I’ve been angry since my sister died last September. And sad, of course. Confused. Broken open in new places (as if I needed more breaking…see, there’s that anger).
Right after she died, there were signs everywhere. I felt her presence. I could hear her voice say, “Karen…”. To me, it was the way you call someone’s name when you want to gently but urgently wake them up.
A couple of months after she died, the signs began to come less frequently. Her constant presence was fading. I started reading a book, Barbara Brown Taylor’s Learning to Walk in the Dark. As soon as I started to read the words, I realized that I had been seeking the dark for months, even before my sister died, maybe even as far back as when my grandpa died.
A wise person once said that when the head believes one thing and the heart believes another, the heart always wins.
My heart was leading me out of the bright sunlight, away from the protective arms of positive affirmations, uplifting memes, tenets, rules, steps and well lit paths. A brightly lit world, for all its beauty, is susceptible to fear. It can get to the point where any dark cloud can seem ominous.
“When we run from darkness, how much do we really know about what we are running from? If we turn away from darkness on principal, doing everything we can to avoid it because there is simply no telling what it contains, isn’t there a chance that what we are running from is God?” – Barbara Brown Taylor, Learning to Walk in the Dark
Last summer, I was afraid of all the things I was supposed to be afraid of: standing outside in lightning storms, strangers, carcinogens, alcohol, you name it. But I had grown weary of my self-constructed rules and limitations that had always kept me safe. This went way beyond whether or not I should drink again. It was an entire belief system that I’d constructed to keep me from having to be afraid. I feared the fear.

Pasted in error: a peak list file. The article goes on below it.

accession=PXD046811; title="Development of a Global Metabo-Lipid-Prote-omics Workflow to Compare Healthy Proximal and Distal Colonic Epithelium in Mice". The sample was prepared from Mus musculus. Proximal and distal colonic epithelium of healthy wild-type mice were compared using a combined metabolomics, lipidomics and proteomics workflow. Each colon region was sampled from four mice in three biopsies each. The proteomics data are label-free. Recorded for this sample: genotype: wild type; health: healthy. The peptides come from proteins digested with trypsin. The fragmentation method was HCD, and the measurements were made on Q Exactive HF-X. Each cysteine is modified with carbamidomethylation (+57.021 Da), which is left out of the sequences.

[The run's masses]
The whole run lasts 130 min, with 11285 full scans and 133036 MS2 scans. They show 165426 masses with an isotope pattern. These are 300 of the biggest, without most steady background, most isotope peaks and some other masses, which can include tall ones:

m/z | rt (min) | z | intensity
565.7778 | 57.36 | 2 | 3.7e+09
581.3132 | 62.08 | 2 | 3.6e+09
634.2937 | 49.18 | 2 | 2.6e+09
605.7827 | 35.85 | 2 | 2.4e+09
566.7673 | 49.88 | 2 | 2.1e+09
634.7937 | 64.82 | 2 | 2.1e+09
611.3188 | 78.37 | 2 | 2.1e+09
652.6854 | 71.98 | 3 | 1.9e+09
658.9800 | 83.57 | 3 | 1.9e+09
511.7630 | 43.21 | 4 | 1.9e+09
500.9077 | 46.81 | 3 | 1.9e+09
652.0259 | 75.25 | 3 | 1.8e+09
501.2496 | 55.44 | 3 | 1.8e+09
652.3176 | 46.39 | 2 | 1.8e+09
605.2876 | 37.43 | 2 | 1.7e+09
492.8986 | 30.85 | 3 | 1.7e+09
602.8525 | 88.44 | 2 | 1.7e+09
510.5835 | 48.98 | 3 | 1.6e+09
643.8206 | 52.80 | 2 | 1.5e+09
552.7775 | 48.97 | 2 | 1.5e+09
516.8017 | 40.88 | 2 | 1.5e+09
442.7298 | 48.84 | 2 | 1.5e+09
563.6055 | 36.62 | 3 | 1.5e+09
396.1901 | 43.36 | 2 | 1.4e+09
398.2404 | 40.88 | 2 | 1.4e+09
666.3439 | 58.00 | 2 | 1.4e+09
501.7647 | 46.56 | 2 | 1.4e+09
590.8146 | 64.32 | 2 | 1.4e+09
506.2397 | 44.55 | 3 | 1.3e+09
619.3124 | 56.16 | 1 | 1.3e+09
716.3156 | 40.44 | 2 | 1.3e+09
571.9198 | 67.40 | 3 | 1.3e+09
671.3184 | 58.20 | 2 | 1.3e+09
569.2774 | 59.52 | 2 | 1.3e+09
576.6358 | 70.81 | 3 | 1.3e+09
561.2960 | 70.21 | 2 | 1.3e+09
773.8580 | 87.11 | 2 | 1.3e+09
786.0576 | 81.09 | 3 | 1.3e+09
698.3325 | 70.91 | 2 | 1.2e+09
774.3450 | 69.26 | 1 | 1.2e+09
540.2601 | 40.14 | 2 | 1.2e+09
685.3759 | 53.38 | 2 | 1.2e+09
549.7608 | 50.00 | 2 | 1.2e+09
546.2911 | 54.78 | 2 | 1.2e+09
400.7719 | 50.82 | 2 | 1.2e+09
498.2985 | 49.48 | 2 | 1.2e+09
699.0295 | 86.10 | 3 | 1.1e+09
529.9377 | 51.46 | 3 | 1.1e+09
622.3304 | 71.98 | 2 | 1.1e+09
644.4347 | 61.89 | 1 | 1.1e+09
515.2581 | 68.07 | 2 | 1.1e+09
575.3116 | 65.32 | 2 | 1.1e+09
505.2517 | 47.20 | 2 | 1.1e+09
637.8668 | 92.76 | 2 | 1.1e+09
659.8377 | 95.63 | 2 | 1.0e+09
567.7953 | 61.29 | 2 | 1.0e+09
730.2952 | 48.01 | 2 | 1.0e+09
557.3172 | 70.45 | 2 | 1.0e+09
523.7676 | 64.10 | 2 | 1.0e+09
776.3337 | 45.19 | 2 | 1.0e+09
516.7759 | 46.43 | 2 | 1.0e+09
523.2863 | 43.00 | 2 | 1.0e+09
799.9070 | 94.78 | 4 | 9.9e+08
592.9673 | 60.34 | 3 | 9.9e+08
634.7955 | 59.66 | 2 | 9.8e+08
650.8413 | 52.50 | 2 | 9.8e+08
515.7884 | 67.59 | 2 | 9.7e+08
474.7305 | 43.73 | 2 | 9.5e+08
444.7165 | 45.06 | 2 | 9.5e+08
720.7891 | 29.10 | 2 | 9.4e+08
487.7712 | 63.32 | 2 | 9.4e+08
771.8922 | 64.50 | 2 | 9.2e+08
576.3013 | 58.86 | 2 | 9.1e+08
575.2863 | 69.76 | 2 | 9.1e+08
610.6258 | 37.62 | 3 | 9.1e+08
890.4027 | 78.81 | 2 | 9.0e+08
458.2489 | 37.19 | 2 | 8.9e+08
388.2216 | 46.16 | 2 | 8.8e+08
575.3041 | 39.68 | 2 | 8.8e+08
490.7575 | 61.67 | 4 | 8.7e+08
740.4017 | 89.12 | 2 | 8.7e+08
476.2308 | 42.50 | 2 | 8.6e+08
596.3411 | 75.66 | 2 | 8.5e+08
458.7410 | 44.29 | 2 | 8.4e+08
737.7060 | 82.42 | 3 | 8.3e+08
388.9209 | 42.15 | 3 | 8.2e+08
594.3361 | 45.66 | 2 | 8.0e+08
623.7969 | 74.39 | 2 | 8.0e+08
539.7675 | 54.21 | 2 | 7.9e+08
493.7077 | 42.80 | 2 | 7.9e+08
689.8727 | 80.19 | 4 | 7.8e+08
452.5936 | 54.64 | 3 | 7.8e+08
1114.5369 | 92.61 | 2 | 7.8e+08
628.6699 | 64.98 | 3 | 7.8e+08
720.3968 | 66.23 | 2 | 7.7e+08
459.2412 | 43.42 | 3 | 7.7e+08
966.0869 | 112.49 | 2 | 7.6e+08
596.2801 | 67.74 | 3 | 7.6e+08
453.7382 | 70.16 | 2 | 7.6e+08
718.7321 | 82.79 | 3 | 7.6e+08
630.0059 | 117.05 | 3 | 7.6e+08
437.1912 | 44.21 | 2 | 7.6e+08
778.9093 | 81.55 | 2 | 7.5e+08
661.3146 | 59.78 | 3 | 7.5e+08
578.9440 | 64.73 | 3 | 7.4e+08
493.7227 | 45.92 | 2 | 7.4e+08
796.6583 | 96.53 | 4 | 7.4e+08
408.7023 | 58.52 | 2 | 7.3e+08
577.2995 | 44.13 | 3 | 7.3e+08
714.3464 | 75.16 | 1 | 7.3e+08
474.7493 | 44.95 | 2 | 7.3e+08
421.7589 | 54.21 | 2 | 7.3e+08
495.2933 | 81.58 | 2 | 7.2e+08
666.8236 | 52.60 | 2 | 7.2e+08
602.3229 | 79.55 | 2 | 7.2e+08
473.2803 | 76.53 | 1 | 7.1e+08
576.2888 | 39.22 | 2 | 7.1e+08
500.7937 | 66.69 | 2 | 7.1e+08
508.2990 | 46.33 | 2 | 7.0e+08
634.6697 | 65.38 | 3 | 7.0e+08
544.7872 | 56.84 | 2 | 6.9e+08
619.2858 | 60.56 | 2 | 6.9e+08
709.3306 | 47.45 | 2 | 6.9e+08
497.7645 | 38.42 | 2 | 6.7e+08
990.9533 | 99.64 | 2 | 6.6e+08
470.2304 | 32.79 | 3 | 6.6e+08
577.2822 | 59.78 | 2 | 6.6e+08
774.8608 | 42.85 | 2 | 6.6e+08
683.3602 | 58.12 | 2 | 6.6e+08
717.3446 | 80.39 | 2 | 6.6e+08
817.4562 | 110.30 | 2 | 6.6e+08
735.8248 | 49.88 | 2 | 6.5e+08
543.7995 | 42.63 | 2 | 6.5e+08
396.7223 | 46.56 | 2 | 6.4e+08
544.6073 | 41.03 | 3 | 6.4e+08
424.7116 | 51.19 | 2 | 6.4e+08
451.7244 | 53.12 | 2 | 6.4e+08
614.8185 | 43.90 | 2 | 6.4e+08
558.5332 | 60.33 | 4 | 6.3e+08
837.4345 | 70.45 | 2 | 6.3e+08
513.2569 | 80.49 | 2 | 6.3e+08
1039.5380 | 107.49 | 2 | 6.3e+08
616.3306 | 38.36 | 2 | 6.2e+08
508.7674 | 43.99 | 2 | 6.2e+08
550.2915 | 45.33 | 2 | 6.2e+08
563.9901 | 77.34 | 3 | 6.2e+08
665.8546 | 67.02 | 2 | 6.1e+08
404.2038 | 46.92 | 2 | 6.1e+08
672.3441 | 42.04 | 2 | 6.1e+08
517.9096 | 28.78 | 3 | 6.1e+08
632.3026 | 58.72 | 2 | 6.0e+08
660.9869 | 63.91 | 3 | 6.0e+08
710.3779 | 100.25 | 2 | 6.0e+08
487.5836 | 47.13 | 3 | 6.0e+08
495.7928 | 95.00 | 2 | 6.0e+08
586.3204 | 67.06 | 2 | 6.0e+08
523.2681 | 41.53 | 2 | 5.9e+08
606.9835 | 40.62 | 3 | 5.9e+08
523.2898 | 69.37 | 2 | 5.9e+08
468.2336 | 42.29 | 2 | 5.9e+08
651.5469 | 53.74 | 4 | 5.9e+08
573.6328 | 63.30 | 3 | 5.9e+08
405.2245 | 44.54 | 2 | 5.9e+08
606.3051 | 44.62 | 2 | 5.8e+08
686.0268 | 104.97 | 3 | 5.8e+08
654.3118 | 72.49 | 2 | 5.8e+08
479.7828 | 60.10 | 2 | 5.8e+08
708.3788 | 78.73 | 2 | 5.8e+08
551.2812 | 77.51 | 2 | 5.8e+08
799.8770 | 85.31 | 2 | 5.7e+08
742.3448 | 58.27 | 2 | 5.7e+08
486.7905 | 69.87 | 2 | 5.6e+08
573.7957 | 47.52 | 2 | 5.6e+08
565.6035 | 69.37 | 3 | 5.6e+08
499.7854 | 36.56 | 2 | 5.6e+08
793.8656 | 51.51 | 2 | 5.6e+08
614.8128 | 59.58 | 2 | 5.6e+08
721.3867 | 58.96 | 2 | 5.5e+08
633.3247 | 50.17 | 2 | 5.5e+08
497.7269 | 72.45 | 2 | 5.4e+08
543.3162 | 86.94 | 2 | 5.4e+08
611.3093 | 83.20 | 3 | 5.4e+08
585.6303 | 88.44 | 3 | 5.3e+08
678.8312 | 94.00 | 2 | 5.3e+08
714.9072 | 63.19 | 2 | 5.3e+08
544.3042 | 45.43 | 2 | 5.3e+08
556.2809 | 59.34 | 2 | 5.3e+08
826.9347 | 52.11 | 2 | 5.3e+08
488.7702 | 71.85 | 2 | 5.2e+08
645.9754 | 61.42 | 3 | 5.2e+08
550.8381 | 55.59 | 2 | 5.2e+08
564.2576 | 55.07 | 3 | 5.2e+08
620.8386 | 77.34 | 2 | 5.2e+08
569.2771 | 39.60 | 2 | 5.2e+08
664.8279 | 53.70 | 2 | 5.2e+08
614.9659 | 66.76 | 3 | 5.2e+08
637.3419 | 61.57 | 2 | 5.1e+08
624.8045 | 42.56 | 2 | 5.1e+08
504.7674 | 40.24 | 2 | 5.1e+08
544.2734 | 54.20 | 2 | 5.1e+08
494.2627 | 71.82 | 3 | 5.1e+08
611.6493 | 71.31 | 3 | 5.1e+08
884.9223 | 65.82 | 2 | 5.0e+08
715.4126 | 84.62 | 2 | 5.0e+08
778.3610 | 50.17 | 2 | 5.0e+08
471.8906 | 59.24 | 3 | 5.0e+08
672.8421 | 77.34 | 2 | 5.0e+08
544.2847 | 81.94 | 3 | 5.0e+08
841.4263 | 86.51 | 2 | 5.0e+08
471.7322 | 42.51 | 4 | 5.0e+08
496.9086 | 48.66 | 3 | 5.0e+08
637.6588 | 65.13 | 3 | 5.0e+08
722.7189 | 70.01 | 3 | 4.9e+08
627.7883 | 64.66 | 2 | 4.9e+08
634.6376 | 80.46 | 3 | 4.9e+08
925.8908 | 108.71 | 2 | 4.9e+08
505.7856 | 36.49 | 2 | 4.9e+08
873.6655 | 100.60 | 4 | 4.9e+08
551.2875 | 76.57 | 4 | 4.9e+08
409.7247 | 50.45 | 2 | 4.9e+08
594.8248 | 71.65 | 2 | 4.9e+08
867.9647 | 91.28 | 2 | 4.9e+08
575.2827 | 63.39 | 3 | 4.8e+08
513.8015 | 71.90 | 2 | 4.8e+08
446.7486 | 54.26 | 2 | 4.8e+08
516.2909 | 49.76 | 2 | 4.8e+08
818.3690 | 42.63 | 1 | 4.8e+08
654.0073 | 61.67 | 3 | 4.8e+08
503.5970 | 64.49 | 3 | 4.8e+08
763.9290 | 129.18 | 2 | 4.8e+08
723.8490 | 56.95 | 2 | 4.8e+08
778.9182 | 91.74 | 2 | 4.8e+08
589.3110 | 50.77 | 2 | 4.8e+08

I decided to do something radical, something that my head told me was potentially dangerous. I prayed for guidance and despite my desire for God to write the answer in big letters in the sky, all I heard was my heart saying, “Trust yourself.”
Trusting yourself might very well mean not standing in a lightning storm, avoiding pesticides, staying away from that creepy dude in the parking lot and protecting your sobriety. It means something different to each of us and my problem was that I had never truly questioned what it meant to me. I tried everyone else’s methods, time-tested formulas and followed the well marked guideposts. If someone said it worked for them, then it was worth a try for me.
I have spent the last few years being open to new ideas and saying yes when I would normally say no. I allowed my mind to be broken open, letting in love and light and beauty. I needed God’s presence to feel safe so that I could go into the dark places that would heal me. I bravely ran in, grabbed what I needed, then ran out again as fast as I could. Whew. Safe again in the light.
This last year, and especially the last couple of months have been different. I don’t feel God’s presence so strongly now. There aren’t as many signs and cool coincidences. I feel like my 6 year old when he resists holding my hand when we cross the street. I know God is right there next to me but I don’t want to be crowded.
I’ve let my eyes grow accustomed to the dark for longer periods of time. I’m living among the mushrooms, the earthworms, the moles. I’m not clawing my way to the surface quite yet. This isn’t depression and I’m not afraid of never coming up again. It’s more like I’m experiencing fear as if I’m its friend and it’s allowing me within its heart. I’m letting it speak without judgment. It courses through my body and while I feel the fear, I don’t fear the fear. It wants to be released from me and I want to be free.
I’m learning what it’s like to seamlessly travel between darkness and light, both places integrated within my heart. I’m not in a hurry to escape the bright sun or the dark night. I trust that we were always meant to be companions.